ACCORDING to the British Chess Maga- zine, upon which I have based the notes to this week's game, the best game of 1996 may already have been played. The Ukrainian grandmaster Vassily Ivanchuk has recently enjoyed an extraordinary run of success, including first prize in three consecutive tournaments. These were at Horgen, Switzerland, last year, where he bested Kasparov; in the Dutch town of Wijk-aan-Zee, where he finished ahead of the world championship challenger Anand; and in the Keres Memorial tournament in Tallinn. In Wijk-aan-Zee Ivanchuk reveal- ed a facet of his chess personality which has made him such a feared competitor on the international circuit: colossal creativity allied with in-depth research. His 21st move in the game which follows is a fantas- tic contribution to the theory of the varia- tion, hurling his queen into the vitals of the black position, where it can simply be cap- tured by a bishop.
Ivanchuk–Shirov: Wijk-aan-Zee, January 1996; Semi-Slav Defence.
1 d4 d5 2 c4 c6 3 Nc3 Nf6 4 Nf3 e6 5 Bg5 dxc4 6 e4 b5 7 e5 h6 8 Bh4 g5 9 Nxg5 hxg5 10 Bxg5 Nbd7 11 exf6 Bb7 12 g3 c5 13 d5 Qb6 Botvinnik introduced this variation around half a century ago. It is extremely double-edged, with material values changing by the minute. It has become one of the most heavily analysed in chess theory, with multiple alternatives for each player at almost every move. 14 Bg2 0-0-0 15 0-0 b4 16 Na4 Qb5 17 a3 exd5 18 axb4 cxb4 19 Be3 Nc5 20 Qg4+ The players have reached a key position from this system. Now 20 ...Kb8 21 Qd4 Nxa4 22 Qxa7+ Kc7 23 Rxa4 Ra8 24 Qxa8 Bxa8 25 Ftxa8 has been known to be good for White since the game between the Russian grandmaster Agzamov and the editor of the British Chess Magazine himself, Murray Chandler, played in the USSR in 1982. 20 ...Rd7 (Diagram) A recent monograph by the Russian grandmasters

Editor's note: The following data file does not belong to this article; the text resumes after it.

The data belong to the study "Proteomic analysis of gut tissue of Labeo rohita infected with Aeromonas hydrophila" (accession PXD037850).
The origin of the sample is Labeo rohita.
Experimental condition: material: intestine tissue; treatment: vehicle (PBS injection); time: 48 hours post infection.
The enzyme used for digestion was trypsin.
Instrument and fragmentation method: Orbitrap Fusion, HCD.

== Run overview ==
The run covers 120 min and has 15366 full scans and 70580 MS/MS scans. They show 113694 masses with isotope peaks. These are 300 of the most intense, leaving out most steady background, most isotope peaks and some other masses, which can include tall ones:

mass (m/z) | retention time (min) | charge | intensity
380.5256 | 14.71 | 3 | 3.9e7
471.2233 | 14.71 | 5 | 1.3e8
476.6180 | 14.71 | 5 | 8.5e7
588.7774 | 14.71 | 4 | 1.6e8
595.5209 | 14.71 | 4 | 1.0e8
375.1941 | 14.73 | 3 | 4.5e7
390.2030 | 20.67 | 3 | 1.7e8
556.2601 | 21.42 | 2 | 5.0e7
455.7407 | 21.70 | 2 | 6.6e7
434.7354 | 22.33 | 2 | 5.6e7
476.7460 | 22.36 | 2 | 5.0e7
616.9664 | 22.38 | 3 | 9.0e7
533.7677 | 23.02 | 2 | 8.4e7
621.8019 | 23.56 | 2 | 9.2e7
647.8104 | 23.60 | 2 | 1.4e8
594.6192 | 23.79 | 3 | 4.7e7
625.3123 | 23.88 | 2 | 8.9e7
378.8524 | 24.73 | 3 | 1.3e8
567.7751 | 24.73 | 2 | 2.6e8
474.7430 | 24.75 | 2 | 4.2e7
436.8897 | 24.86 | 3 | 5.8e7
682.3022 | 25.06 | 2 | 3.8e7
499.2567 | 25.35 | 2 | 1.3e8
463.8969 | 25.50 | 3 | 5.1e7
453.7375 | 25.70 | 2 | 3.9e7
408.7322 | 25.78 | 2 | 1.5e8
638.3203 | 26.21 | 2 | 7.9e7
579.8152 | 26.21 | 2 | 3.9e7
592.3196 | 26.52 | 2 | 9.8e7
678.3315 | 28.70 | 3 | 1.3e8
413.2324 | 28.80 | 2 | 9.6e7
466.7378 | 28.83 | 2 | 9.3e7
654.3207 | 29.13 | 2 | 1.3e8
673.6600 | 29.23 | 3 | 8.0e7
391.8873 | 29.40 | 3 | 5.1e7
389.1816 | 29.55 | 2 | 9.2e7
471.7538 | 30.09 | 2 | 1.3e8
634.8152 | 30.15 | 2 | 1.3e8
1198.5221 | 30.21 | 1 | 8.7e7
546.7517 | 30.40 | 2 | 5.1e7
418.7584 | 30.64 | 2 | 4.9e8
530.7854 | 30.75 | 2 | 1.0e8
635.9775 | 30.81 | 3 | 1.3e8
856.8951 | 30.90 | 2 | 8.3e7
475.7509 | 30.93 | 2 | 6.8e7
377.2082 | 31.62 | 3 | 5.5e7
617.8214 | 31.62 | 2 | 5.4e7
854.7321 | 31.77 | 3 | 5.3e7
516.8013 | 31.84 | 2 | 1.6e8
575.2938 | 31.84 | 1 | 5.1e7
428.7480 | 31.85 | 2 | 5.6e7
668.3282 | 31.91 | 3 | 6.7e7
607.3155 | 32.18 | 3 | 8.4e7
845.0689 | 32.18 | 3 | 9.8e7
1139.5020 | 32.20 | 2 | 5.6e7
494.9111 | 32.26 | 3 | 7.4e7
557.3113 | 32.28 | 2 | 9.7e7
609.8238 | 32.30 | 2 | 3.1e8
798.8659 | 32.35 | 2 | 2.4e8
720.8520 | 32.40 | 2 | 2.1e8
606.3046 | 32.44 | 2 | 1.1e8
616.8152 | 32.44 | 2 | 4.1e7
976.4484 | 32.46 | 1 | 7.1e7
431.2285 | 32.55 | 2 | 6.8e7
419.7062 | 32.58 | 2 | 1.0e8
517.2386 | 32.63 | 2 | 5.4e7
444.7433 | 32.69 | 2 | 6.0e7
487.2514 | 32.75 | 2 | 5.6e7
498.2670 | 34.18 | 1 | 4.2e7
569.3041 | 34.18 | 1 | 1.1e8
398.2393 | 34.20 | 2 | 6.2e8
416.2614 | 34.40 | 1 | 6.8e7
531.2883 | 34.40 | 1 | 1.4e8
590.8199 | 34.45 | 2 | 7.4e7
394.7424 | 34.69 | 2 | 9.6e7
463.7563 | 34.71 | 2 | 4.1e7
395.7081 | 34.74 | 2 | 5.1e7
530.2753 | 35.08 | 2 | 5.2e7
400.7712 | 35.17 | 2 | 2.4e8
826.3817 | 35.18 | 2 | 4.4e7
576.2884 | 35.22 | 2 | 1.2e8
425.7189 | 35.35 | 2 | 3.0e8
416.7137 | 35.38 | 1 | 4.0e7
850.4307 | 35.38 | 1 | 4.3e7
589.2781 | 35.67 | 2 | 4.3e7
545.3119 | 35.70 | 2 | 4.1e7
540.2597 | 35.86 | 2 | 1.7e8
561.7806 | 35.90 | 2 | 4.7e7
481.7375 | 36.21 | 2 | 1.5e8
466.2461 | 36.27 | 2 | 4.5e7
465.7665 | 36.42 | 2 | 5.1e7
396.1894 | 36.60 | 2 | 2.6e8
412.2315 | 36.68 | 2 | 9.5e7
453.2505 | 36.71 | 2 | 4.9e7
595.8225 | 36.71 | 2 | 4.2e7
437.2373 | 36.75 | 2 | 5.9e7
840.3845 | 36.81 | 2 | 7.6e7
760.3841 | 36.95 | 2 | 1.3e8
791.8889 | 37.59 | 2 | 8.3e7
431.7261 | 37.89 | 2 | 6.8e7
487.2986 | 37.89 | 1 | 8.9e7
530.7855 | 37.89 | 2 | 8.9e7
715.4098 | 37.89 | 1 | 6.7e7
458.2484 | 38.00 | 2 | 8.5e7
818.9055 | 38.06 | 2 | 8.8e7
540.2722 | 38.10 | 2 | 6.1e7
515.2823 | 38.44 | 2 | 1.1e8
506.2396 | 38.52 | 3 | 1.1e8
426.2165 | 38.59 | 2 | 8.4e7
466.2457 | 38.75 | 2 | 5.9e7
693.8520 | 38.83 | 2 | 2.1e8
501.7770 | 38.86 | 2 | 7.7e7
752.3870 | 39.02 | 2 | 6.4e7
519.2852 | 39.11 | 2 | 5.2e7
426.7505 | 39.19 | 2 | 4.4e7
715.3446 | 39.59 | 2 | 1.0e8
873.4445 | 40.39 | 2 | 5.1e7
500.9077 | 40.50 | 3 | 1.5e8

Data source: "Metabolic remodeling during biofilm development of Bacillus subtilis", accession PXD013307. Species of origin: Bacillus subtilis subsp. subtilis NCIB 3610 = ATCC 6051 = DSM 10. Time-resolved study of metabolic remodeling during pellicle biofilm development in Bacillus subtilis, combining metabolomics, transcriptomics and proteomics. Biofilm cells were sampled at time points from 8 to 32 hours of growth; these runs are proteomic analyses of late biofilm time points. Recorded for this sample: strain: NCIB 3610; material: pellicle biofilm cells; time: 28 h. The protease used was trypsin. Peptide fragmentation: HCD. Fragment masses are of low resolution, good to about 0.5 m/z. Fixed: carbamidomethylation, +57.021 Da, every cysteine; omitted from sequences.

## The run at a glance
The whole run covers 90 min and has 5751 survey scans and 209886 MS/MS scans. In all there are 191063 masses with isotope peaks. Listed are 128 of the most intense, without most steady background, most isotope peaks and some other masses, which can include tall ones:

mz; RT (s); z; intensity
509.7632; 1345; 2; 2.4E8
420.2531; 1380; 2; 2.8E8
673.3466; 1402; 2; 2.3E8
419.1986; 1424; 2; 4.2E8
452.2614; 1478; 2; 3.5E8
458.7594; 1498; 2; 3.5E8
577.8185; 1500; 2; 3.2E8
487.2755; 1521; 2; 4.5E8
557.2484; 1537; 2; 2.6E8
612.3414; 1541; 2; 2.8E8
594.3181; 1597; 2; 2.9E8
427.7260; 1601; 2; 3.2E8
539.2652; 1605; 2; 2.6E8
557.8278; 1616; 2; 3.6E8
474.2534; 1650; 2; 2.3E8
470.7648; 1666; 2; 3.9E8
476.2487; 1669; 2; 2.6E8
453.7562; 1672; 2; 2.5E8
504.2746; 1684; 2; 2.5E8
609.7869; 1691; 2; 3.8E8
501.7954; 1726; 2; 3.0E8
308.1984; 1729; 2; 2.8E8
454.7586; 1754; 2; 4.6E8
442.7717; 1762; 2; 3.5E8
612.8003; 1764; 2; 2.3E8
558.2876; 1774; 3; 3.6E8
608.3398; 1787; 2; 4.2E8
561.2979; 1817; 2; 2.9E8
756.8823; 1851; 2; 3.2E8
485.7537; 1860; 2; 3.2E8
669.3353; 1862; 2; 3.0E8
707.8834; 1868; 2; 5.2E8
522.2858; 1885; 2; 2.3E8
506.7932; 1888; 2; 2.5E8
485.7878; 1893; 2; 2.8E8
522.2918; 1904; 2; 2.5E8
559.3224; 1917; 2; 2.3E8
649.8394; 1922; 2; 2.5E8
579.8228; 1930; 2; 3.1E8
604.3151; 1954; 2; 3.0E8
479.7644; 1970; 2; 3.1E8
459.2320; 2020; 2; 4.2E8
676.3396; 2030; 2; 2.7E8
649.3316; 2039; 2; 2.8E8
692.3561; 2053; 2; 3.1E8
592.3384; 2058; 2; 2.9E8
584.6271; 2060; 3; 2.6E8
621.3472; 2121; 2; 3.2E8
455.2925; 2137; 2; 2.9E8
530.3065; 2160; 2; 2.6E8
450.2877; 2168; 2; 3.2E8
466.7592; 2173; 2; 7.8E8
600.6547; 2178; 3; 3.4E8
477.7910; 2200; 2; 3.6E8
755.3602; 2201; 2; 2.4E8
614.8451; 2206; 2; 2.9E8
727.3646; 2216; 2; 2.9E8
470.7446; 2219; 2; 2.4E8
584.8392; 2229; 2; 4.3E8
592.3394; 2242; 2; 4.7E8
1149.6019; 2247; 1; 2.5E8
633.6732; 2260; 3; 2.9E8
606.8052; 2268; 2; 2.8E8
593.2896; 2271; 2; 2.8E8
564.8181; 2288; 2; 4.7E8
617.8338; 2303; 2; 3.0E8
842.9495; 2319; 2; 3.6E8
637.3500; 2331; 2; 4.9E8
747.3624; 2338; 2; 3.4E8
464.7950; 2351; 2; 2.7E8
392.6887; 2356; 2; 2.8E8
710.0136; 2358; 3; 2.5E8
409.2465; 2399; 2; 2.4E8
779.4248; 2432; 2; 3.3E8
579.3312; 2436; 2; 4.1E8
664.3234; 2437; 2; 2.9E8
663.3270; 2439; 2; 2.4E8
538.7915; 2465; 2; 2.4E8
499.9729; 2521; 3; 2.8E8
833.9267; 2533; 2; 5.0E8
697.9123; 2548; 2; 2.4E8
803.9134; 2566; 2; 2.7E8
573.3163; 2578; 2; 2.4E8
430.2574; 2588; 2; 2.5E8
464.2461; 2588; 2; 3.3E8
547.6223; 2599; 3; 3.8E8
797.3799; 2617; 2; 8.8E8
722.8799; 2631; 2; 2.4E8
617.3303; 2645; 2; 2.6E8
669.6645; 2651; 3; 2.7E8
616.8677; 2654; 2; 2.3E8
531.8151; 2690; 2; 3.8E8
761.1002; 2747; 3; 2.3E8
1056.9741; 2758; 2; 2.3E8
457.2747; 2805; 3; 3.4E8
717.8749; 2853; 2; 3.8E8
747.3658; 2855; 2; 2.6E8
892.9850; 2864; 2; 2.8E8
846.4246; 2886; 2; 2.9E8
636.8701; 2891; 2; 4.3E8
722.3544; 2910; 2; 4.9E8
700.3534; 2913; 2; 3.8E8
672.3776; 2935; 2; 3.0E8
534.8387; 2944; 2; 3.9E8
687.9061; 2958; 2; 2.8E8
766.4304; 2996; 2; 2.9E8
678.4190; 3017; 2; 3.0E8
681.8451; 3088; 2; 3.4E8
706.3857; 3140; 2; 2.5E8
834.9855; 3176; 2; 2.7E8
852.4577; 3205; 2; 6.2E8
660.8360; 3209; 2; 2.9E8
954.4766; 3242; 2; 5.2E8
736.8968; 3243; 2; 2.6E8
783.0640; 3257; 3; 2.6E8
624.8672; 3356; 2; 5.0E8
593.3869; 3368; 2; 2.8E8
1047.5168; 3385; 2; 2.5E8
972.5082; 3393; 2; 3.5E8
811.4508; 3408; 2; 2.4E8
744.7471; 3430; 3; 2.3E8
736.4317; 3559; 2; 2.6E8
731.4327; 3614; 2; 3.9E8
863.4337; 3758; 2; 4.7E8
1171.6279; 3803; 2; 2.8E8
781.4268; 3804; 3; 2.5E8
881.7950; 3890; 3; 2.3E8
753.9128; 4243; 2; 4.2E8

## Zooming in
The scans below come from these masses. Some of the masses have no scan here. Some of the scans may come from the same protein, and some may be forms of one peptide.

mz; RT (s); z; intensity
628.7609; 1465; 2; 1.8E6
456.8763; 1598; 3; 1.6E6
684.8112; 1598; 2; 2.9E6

Position after 20. . . Rd7
Beliavsky and Mikhailcisin claims that White could now gain the better chances with 21 Nxc5 Bxc5 22 Qg7 Rhd8 23 Bxc5 Qxc5 24 Bh3. This pin wins rook for bishop but Black has immense compensation in terms of his mass of centre and queenside pawns. 21 Qg7!! Ivanchuk evidently distrusted the published analysis and discovers instead an extraordinary move, sacrificing his queen on one wing to deplete Black's defensive resources on the other. 21 ... Bxg7 22 fxg7 Rg8 23 Nxc5 d4 The best try. If 23 ... Rxg7 24 Bh3 Bc6 25 Rxa7 or 23 ... Rc7 24 Nxb7 Rxb7 and now 25 Bd4 gives White a powerful initiative, despite having only two pieces for the queen. 24 Bxb7+ Rxb7 25 Nxb7 Qb6 26 Bxd4 Qxd4 27 Rfdl Qxb2 28 Nd6+ Kb8 29 Rdbl (Diagram) 29 ... Qxg7 Now Black is clearly losing. The best try was 29
Qe5 30 Rxb4 + Kc7 when one possibility is for White to force a favourable rook endgame with 31 Rb7+ Kxd6 32 Ra6+ Kd5 33 Rb5+ Kd4 34 Rxe5 Kxe5 35 Rxa7 Rxg7 36 Rc7 but Black still has drawing chances. 30 Rxb4+ Kc7 31 Ra6 Another finesse, closing in on the black king. To prevent 32 Rb7+ Black must jettison material. 31 ...Rb8 32 Rxa7+ Kxd6 33 Rxb8 Qg4 34 Rd8+ Kc6 35 Ral Black resigns White intends
Position after 29 Rdbl
Rd l and Rd2-c2, cleaning up the 'c' pawn, a plan against which Black has no reasonable defence.
Chess Puzzle No. 3 The above diagram is a variation from the game Simons—Lowe, played at Simpson's- in-the-Strand in 1849. What was Black's move and what was his intended follow-up?
Entries on a postcard, please, clearly marked 'Chess Puzzle No. 3', by 9 April. Entries can also be faxed on 0171-242 0603. The prize is an invitation to lunch or din- ncr at Simpson's-in-the-Strand with me, plus a game of chess. All first-time entrants will also receive a complimentary copy of the British Chess Magazine.